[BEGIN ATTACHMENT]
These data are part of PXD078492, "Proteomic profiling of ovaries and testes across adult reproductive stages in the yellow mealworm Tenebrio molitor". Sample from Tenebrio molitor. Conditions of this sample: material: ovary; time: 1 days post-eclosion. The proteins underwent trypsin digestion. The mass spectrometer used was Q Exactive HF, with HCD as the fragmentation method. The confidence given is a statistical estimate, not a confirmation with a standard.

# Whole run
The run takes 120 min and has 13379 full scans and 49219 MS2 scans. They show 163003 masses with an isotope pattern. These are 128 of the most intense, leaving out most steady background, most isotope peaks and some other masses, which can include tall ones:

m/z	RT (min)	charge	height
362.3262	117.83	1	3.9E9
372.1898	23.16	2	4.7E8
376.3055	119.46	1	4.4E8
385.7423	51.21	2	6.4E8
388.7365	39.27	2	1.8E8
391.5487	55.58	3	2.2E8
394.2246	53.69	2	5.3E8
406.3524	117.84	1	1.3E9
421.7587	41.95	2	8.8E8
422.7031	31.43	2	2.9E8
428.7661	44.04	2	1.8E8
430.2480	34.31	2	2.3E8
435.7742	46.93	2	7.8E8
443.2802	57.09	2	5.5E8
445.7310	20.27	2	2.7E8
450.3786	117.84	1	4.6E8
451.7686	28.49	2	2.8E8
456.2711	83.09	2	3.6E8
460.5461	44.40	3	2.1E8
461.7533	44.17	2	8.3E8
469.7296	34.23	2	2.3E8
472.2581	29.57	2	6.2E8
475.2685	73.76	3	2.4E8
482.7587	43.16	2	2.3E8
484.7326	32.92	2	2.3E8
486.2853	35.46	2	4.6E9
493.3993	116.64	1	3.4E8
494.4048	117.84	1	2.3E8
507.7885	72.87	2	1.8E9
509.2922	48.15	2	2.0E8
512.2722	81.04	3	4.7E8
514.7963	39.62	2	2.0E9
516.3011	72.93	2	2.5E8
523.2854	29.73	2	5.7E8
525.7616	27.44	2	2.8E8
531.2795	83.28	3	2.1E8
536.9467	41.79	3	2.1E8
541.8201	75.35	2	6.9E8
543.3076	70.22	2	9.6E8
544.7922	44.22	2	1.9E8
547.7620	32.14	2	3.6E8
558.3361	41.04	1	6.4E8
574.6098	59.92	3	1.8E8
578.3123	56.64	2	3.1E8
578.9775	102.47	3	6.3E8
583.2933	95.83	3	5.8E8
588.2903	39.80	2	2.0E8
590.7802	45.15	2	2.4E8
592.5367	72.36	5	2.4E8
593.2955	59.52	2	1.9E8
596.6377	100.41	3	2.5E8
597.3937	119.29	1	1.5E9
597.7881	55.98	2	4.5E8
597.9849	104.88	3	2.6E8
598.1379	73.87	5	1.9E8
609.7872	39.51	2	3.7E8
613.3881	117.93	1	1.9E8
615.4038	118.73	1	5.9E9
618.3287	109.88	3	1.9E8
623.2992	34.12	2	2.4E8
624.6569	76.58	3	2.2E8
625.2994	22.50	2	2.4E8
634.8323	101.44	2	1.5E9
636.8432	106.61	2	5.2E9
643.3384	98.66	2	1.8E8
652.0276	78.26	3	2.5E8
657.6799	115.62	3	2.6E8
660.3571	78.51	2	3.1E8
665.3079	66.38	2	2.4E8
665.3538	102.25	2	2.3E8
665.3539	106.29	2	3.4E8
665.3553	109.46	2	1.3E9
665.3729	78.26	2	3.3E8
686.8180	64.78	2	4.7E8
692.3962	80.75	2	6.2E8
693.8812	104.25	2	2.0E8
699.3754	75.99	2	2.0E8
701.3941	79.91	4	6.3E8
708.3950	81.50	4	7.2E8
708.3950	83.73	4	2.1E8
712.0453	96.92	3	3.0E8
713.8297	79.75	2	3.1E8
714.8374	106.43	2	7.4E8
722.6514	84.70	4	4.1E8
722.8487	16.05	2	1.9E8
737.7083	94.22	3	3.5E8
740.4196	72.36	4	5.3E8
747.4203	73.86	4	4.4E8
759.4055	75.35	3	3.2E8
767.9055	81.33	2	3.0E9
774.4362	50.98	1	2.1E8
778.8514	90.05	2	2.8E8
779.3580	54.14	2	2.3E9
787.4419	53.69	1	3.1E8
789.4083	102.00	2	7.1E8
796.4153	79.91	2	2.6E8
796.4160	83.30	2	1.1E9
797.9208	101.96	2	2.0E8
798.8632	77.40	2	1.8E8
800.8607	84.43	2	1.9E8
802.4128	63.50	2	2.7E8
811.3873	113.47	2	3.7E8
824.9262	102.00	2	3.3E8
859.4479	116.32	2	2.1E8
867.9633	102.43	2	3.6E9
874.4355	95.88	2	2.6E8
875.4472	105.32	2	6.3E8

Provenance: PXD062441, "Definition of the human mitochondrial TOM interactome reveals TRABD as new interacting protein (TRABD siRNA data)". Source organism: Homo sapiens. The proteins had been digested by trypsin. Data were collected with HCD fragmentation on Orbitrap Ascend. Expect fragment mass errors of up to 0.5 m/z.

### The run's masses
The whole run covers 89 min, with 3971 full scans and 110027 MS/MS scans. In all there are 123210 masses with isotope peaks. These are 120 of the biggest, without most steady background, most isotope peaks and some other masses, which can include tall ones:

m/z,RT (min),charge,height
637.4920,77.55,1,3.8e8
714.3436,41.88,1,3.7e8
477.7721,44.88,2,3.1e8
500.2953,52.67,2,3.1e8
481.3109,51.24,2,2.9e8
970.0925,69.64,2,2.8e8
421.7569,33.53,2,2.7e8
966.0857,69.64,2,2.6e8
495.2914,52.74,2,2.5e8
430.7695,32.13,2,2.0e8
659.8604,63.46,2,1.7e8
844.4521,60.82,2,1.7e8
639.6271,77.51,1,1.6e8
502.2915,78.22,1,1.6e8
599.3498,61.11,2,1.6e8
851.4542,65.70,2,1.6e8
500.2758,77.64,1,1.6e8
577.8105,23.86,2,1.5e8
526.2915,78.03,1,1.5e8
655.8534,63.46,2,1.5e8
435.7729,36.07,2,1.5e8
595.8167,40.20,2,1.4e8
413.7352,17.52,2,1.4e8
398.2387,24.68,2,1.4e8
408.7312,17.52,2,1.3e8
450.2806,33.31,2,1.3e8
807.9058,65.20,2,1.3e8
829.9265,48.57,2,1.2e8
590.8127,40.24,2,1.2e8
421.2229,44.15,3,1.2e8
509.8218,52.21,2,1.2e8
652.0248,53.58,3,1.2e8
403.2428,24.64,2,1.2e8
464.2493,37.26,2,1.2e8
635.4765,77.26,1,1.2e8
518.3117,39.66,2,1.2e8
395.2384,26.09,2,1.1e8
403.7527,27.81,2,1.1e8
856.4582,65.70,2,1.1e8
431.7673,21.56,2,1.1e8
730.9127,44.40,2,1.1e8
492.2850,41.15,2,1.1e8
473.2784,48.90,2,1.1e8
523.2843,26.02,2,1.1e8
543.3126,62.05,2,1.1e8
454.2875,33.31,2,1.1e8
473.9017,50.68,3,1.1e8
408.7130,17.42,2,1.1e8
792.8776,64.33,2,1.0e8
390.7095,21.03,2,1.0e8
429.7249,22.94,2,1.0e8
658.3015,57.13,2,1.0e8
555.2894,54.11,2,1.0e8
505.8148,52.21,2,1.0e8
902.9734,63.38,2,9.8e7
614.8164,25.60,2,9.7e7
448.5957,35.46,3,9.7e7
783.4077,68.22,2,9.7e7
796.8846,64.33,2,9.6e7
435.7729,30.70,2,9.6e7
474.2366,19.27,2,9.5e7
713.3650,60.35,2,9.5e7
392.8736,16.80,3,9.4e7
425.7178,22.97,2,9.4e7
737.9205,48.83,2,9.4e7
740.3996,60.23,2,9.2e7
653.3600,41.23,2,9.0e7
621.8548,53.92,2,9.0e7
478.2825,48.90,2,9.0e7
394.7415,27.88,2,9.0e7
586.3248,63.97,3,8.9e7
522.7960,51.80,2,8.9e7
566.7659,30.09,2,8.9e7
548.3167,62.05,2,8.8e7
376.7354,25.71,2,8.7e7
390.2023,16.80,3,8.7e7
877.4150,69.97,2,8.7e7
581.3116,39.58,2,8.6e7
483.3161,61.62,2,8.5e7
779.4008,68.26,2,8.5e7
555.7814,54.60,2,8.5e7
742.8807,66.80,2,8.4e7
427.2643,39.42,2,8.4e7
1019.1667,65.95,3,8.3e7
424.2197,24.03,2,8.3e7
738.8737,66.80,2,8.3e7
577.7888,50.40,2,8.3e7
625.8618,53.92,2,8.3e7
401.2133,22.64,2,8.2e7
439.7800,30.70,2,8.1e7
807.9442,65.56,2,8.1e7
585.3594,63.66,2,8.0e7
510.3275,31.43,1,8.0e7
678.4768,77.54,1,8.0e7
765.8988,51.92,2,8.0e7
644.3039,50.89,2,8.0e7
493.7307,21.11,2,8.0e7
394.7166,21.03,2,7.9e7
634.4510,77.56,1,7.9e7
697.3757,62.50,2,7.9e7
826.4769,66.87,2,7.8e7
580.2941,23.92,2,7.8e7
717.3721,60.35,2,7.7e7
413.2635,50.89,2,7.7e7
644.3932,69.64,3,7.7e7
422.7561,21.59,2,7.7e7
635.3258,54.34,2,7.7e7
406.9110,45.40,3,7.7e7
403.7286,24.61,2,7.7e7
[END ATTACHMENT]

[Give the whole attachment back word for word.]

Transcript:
These data are part of PXD078492, "Proteomic profiling of ovaries and testes across adult reproductive stages in the yellow mealworm Tenebrio molitor". Sample from Tenebrio molitor. Conditions of this sample: material: ovary; time: 1 days post-eclosion. The proteins underwent trypsin digestion. The mass spectrometer used was Q Exactive HF, with HCD as the fragmentation method. The confidence given is a statistical estimate, not a confirmation with a standard.

# Whole run
The run takes 120 min and has 13379 full scans and 49219 MS2 scans. They show 163003 masses with an isotope pattern. These are 128 of the most intense, leaving out most steady background, most isotope peaks and some other masses, which can include tall ones:

m/z	RT (min)	charge	height
362.3262	117.83	1	3.9E9
372.1898	23.16	2	4.7E8
376.3055	119.46	1	4.4E8
385.7423	51.21	2	6.4E8
388.7365	39.27	2	1.8E8
391.5487	55.58	3	2.2E8
394.2246	53.69	2	5.3E8
406.3524	117.84	1	1.3E9
421.7587	41.95	2	8.8E8
422.7031	31.43	2	2.9E8
428.7661	44.04	2	1.8E8
430.2480	34.31	2	2.3E8
435.7742	46.93	2	7.8E8
443.2802	57.09	2	5.5E8
445.7310	20.27	2	2.7E8
450.3786	117.84	1	4.6E8
451.7686	28.49	2	2.8E8
456.2711	83.09	2	3.6E8
460.5461	44.40	3	2.1E8
461.7533	44.17	2	8.3E8
469.7296	34.23	2	2.3E8
472.2581	29.57	2	6.2E8
475.2685	73.76	3	2.4E8
482.7587	43.16	2	2.3E8
484.7326	32.92	2	2.3E8
486.2853	35.46	2	4.6E9
493.3993	116.64	1	3.4E8
494.4048	117.84	1	2.3E8
507.7885	72.87	2	1.8E9
509.2922	48.15	2	2.0E8
512.2722	81.04	3	4.7E8
514.7963	39.62	2	2.0E9
516.3011	72.93	2	2.5E8
523.2854	29.73	2	5.7E8
525.7616	27.44	2	2.8E8
531.2795	83.28	3	2.1E8
536.9467	41.79	3	2.1E8
541.8201	75.35	2	6.9E8
543.3076	70.22	2	9.6E8
544.7922	44.22	2	1.9E8
547.7620	32.14	2	3.6E8
558.3361	41.04	1	6.4E8
574.6098	59.92	3	1.8E8
578.3123	56.64	2	3.1E8
578.9775	102.47	3	6.3E8
583.2933	95.83	3	5.8E8
588.2903	39.80	2	2.0E8
590.7802	45.15	2	2.4E8
592.5367	72.36	5	2.4E8
593.2955	59.52	2	1.9E8
596.6377	100.41	3	2.5E8
597.3937	119.29	1	1.5E9
597.7881	55.98	2	4.5E8
597.9849	104.88	3	2.6E8
598.1379	73.87	5	1.9E8
609.7872	39.51	2	3.7E8
613.3881	117.93	1	1.9E8
615.4038	118.73	1	5.9E9
618.3287	109.88	3	1.9E8
623.2992	34.12	2	2.4E8
624.6569	76.58	3	2.2E8
625.2994	22.50	2	2.4E8
634.8323	101.44	2	1.5E9
636.8432	106.61	2	5.2E9
643.3384	98.66	2	1.8E8
652.0276	78.26	3	2.5E8
657.6799	115.62	3	2.6E8
660.3571	78.51	2	3.1E8
665.3079	66.38	2	2.4E8
665.3538	102.25	2	2.3E8
665.3539	106.29	2	3.4E8
665.3553	109.46	2	1.3E9
665.3729	78.26	2	3.3E8
686.8180	64.78	2	4.7E8
692.3962	80.75	2	6.2E8
693.8812	104.25	2	2.0E8
699.3754	75.99	2	2.0E8
701.3941	79.91	4	6.3E8
708.3950	81.50	4	7.2E8
708.3950	83.73	4	2.1E8
712.0453	96.92	3	3.0E8
713.8297	79.75	2	3.1E8
714.8374	106.43	2	7.4E8
722.6514	84.70	4	4.1E8
722.8487	16.05	2	1.9E8
737.7083	94.22	3	3.5E8
740.4196	72.36	4	5.3E8
747.4203	73.86	4	4.4E8
759.4055	75.35	3	3.2E8
767.9055	81.33	2	3.0E9
774.4362	50.98	1	2.1E8
778.8514	90.05	2	2.8E8
779.3580	54.14	2	2.3E9
787.4419	53.69	1	3.1E8
789.4083	102.00	2	7.1E8
796.4153	79.91	2	2.6E8
796.4160	83.30	2	1.1E9
797.9208	101.96	2	2.0E8
798.8632	77.40	2	1.8E8
800.8607	84.43	2	1.9E8
802.4128	63.50	2	2.7E8
811.3873	113.47	2	3.7E8
824.9262	102.00	2	3.3E8
859.4479	116.32	2	2.1E8
867.9633	102.43	2	3.6E9
874.4355	95.88	2	2.6E8
875.4472	105.32	2	6.3E8

Provenance: PXD062441, "Definition of the human mitochondrial TOM interactome reveals TRABD as new interacting protein (TRABD siRNA data)". Source organism: Homo sapiens. The proteins had been digested by trypsin. Data were collected with HCD fragmentation on Orbitrap Ascend. Expect fragment mass errors of up to 0.5 m/z.

### The run's masses
The whole run covers 89 min, with 3971 full scans and 110027 MS/MS scans. In all there are 123210 masses with isotope peaks. These are 120 of the biggest, without most steady background, most isotope peaks and some other masses, which can include tall ones:

m/z,RT (min),charge,height
637.4920,77.55,1,3.8e8
714.3436,41.88,1,3.7e8
477.7721,44.88,2,3.1e8
500.2953,52.67,2,3.1e8
481.3109,51.24,2,2.9e8
970.0925,69.64,2,2.8e8
421.7569,33.53,2,2.7e8
966.0857,69.64,2,2.6e8
495.2914,52.74,2,2.5e8
430.7695,32.13,2,2.0e8
659.8604,63.46,2,1.7e8
844.4521,60.82,2,1.7e8
639.6271,77.51,1,1.6e8
502.2915,78.22,1,1.6e8
599.3498,61.11,2,1.6e8
851.4542,65.70,2,1.6e8
500.2758,77.64,1,1.6e8
577.8105,23.86,2,1.5e8
526.2915,78.03,1,1.5e8
655.8534,63.46,2,1.5e8
435.7729,36.07,2,1.5e8
595.8167,40.20,2,1.4e8
413.7352,17.52,2,1.4e8
398.2387,24.68,2,1.4e8
408.7312,17.52,2,1.3e8
450.2806,33.31,2,1.3e8
807.9058,65.20,2,1.3e8
829.9265,48.57,2,1.2e8
590.8127,40.24,2,1.2e8
421.2229,44.15,3,1.2e8
509.8218,52.21,2,1.2e8
652.0248,53.58,3,1.2e8
403.2428,24.64,2,1.2e8
464.2493,37.26,2,1.2e8
635.4765,77.26,1,1.2e8
518.3117,39.66,2,1.2e8
395.2384,26.09,2,1.1e8
403.7527,27.81,2,1.1e8
856.4582,65.70,2,1.1e8
431.7673,21.56,2,1.1e8
730.9127,44.40,2,1.1e8
492.2850,41.15,2,1.1e8
473.2784,48.90,2,1.1e8
523.2843,26.02,2,1.1e8
543.3126,62.05,2,1.1e8
454.2875,33.31,2,1.1e8
473.9017,50.68,3,1.1e8
408.7130,17.42,2,1.1e8
792.8776,64.33,2,1.0e8
390.7095,21.03,2,1.0e8
429.7249,22.94,2,1.0e8
658.3015,57.13,2,1.0e8
555.2894,54.11,2,1.0e8
505.8148,52.21,2,1.0e8
902.9734,63.38,2,9.8e7
614.8164,25.60,2,9.7e7
448.5957,35.46,3,9.7e7
783.4077,68.22,2,9.7e7
796.8846,64.33,2,9.6e7
435.7729,30.70,2,9.6e7
474.2366,19.27,2,9.5e7
713.3650,60.35,2,9.5e7
392.8736,16.80,3,9.4e7
425.7178,22.97,2,9.4e7
737.9205,48.83,2,9.4e7
740.3996,60.23,2,9.2e7
653.3600,41.23,2,9.0e7
621.8548,53.92,2,9.0e7
478.2825,48.90,2,9.0e7
394.7415,27.88,2,9.0e7
586.3248,63.97,3,8.9e7
522.7960,51.80,2,8.9e7
566.7659,30.09,2,8.9e7
548.3167,62.05,2,8.8e7
376.7354,25.71,2,8.7e7
390.2023,16.80,3,8.7e7
877.4150,69.97,2,8.7e7
581.3116,39.58,2,8.6e7
483.3161,61.62,2,8.5e7
779.4008,68.26,2,8.5e7
555.7814,54.60,2,8.5e7
742.8807,66.80,2,8.4e7
427.2643,39.42,2,8.4e7
1019.1667,65.95,3,8.3e7
424.2197,24.03,2,8.3e7
738.8737,66.80,2,8.3e7
577.7888,50.40,2,8.3e7
625.8618,53.92,2,8.3e7
401.2133,22.64,2,8.2e7
439.7800,30.70,2,8.1e7
807.9442,65.56,2,8.1e7
585.3594,63.66,2,8.0e7
510.3275,31.43,1,8.0e7
678.4768,77.54,1,8.0e7
765.8988,51.92,2,8.0e7
644.3039,50.89,2,8.0e7
493.7307,21.11,2,8.0e7
394.7166,21.03,2,7.9e7
634.4510,77.56,1,7.9e7
697.3757,62.50,2,7.9e7
826.4769,66.87,2,7.8e7
580.2941,23.92,2,7.8e7
717.3721,60.35,2,7.7e7
413.2635,50.89,2,7.7e7
644.3932,69.64,3,7.7e7
422.7561,21.59,2,7.7e7
635.3258,54.34,2,7.7e7
406.9110,45.40,3,7.7e7
403.7286,24.61,2,7.7e7